Think design for digital transformation, says Sikka

Think design for digital transformation, says Sikka

'Culture of creativity, learning and purpose will spur innovation'

Think design for digital transformation, says Sikka

Emphasising the importance of innovation in the services delivery matrix, Infosys Chief Executive Officer and Managing Director Vishal Sikka has pointed out the need for design-oriented thinking with a thrust on all-pervasive digital transformation, which can reshape the software industry.

“I see a world dramatically being reshaped by software and software-driven technology. As a result, we see a great renewal of their existing systems of businesses to derive more efficiency out of that, to instrument that for analytics, mobility, social media or sensors and re-platforming for the crowd autonomy,” Sikka said after the company’s quarterly results announcement in Bangalore on Friday.

Sikka said that there is a revolution in the back office (BPO), maintenance services, IMS, verification services and other services that companies offer on the basis of technological platforms.

“We believe that Infosys is also going for a renewal of its processes, of the way we operate, our internal system and processes and the way we engage with our employees and customers. We have to do our own renewal with a completely new set of thinking to our clients.” he said.

Infosys has already started off on some of its new platforms for Big Data based on open source technology, bringing artificial intelligence-based adoption technologies and creating new methodologies like working with Stanford University on design thinking for entering new areas and acquiring new clients in a systematic and innovative way.

“We have to bring in a culture of learning, creativity and purpose to bring innovation into our business. Here we have to take leverage on efficiency tools such as automation and artificial intelligence. No company can survive provided the employees transform themselves. So we need to educate them,” he said.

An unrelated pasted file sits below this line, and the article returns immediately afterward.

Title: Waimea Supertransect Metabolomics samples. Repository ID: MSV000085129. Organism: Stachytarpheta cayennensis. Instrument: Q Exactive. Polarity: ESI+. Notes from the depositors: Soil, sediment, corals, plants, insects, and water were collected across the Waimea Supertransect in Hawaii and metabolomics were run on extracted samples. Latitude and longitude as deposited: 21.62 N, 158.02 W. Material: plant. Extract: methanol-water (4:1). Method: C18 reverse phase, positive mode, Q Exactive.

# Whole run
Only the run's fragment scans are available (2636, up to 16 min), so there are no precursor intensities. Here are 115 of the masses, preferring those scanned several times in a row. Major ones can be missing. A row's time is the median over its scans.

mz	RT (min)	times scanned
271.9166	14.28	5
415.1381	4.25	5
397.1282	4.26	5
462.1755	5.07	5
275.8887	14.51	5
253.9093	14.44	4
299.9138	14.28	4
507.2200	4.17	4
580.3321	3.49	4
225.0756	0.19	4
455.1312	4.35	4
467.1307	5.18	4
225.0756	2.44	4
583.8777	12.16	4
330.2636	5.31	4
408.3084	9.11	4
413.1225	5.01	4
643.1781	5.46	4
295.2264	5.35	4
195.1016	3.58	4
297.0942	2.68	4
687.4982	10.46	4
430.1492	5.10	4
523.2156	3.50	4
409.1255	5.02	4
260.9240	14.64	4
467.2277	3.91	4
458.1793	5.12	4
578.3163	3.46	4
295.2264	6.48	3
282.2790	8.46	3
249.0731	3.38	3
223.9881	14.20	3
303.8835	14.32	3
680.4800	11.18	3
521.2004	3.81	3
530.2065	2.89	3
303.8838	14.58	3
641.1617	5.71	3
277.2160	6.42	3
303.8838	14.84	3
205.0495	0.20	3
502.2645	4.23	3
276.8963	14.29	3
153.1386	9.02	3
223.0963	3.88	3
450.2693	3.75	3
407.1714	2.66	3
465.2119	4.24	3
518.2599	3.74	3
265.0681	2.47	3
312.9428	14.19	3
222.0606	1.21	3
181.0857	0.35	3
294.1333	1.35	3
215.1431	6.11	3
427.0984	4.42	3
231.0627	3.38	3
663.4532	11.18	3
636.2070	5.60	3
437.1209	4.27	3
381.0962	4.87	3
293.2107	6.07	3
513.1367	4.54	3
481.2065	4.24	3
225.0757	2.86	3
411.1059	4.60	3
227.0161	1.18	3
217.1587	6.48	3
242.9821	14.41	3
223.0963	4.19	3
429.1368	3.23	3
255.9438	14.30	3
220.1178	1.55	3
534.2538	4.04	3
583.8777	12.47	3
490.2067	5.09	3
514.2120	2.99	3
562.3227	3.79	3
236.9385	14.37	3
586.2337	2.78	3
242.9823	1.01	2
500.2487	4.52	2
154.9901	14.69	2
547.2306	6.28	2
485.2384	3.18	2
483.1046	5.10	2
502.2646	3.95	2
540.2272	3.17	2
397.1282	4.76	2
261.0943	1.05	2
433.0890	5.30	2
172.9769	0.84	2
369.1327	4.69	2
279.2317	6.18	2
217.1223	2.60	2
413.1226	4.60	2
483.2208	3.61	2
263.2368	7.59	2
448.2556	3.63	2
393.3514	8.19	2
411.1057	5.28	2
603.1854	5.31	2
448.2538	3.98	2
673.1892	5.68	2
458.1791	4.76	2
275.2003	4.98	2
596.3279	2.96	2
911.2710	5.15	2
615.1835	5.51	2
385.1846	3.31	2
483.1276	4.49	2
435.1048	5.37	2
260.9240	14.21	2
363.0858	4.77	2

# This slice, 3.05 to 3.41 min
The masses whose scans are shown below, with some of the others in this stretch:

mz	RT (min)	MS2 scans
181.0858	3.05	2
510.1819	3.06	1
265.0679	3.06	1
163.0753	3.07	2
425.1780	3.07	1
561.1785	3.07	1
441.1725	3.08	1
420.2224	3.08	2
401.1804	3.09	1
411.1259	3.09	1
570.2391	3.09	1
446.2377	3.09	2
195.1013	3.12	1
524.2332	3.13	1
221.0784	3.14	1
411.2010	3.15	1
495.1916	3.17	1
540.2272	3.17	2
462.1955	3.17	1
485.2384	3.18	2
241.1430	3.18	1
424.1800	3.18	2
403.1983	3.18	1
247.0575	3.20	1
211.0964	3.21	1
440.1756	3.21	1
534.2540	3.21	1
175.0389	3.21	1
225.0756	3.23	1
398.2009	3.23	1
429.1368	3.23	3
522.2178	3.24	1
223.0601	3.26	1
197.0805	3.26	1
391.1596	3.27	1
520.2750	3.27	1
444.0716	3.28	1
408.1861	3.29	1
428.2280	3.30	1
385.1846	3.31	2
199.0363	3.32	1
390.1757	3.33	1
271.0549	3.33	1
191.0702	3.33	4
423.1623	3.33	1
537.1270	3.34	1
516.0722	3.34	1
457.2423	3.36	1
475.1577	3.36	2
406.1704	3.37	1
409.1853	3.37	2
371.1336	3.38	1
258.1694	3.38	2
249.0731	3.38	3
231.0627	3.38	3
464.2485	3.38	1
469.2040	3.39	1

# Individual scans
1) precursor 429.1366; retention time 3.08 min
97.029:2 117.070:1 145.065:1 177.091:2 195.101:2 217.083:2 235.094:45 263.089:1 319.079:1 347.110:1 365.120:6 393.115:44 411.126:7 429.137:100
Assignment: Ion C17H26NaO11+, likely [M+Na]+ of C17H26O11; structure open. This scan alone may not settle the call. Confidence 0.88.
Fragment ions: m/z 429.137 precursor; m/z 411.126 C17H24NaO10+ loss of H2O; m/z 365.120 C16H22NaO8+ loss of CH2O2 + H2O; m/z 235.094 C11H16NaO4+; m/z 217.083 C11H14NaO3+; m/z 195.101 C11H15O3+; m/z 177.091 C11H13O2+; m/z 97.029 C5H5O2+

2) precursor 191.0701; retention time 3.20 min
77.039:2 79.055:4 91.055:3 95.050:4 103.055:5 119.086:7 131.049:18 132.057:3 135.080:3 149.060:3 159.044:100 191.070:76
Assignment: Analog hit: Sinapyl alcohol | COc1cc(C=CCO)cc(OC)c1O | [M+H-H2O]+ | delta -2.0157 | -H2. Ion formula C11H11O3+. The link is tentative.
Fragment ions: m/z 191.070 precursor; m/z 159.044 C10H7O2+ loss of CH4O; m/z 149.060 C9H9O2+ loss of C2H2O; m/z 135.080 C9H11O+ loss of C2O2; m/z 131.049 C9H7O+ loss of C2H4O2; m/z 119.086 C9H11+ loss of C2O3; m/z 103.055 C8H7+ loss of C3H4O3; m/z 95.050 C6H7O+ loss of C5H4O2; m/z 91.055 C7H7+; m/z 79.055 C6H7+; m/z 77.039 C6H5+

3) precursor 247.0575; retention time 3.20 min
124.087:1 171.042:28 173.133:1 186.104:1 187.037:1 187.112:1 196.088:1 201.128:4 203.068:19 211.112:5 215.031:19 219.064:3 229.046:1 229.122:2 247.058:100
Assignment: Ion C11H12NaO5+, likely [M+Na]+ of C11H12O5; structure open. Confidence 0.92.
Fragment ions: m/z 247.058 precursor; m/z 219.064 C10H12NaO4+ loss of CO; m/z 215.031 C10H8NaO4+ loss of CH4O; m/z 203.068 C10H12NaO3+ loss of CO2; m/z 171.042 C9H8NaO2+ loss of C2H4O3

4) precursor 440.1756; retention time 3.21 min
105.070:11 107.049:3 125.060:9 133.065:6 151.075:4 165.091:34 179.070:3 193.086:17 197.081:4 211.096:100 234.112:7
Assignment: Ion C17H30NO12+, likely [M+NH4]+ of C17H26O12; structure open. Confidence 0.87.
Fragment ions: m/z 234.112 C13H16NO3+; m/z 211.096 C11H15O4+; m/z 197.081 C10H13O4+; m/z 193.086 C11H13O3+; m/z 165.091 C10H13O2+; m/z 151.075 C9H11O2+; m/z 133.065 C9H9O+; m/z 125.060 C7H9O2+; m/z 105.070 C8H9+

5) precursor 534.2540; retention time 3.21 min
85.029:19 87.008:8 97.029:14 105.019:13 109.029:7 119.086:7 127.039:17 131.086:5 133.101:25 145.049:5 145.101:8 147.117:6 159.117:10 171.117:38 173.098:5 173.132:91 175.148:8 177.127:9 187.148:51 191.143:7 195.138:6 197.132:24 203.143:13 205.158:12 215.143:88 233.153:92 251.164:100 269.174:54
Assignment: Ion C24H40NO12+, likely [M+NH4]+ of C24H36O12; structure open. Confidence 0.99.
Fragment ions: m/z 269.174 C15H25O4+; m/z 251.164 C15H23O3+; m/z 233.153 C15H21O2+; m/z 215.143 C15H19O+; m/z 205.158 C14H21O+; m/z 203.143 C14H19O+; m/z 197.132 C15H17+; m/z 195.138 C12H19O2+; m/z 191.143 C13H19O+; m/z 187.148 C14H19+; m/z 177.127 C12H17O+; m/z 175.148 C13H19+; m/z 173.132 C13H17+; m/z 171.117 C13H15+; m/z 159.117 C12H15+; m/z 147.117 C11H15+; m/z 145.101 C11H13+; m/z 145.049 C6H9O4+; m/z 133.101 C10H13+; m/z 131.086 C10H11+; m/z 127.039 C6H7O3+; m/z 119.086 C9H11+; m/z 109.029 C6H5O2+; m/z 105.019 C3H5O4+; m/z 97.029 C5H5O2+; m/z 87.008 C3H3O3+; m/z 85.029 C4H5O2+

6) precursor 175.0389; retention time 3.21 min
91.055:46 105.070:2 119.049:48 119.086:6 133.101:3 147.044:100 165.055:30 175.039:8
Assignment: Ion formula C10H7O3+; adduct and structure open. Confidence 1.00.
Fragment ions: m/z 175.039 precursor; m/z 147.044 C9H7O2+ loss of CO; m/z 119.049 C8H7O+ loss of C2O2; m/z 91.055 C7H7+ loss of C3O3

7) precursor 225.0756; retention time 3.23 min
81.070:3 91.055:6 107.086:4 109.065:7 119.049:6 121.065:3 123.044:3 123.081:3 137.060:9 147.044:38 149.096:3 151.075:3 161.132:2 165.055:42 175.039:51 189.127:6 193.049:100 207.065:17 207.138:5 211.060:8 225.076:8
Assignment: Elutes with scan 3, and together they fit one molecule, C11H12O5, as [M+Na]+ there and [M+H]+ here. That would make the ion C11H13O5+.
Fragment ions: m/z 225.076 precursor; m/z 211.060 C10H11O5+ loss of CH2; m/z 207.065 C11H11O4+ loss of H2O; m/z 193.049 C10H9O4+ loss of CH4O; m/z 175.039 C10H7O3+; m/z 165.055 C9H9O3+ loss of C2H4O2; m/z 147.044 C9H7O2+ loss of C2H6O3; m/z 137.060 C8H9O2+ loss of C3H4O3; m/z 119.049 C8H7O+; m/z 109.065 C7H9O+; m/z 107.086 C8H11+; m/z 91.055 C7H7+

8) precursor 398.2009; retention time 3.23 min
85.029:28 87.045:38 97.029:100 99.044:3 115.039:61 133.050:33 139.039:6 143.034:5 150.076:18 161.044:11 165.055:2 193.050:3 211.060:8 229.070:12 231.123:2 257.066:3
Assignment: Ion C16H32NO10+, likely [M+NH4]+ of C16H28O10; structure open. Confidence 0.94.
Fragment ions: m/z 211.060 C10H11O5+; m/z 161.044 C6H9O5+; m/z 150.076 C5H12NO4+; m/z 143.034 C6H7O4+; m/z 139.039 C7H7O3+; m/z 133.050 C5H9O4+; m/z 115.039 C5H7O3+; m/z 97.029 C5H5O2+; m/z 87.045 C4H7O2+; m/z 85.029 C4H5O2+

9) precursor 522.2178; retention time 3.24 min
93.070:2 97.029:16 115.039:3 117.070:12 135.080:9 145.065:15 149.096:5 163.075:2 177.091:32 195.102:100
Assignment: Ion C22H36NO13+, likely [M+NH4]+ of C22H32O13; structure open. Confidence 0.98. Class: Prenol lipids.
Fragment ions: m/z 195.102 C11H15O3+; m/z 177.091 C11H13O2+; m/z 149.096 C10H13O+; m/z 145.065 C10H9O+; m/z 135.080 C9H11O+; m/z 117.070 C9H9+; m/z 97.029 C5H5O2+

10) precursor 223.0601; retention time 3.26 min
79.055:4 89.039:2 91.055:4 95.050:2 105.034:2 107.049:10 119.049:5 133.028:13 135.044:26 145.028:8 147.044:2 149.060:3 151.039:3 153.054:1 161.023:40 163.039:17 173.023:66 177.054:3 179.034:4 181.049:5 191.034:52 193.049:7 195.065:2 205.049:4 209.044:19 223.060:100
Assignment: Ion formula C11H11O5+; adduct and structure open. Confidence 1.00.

When his attention was drawn to Infosys 3.0, he said it was wrong to think of this new strategy in the context of any of the work that the company did in the past. “There is nothing radically different that I am proposing. I prefer not to look back on what Infosys 3.0 was or wasn’t. What we have set out is ideas that are relevant to the clients. One key here is that each one of these ideas are already in execution and the first signs of it are clear,” he said.

He said Infosys had in the past been a next-generation company redefining the dimensions of business for a services company. “I believe we will get back to that level. We will be focusing on consistent profitable growth. We aspire to go back to that and once again become the bellwether of the Indian IT industry,” he said.

Infosys is scouting for opportunities in ventures incubated in Israel, US, UK and other parts of the world.

“The work with regards to the startups has different dimensions. Infosys can be a great accelerator to the roadmap for startups and we can also bring them to our clients,” he said. With more than Rs 30,000 crore in its kitty, Infosys has the firepower to make a large acquisition.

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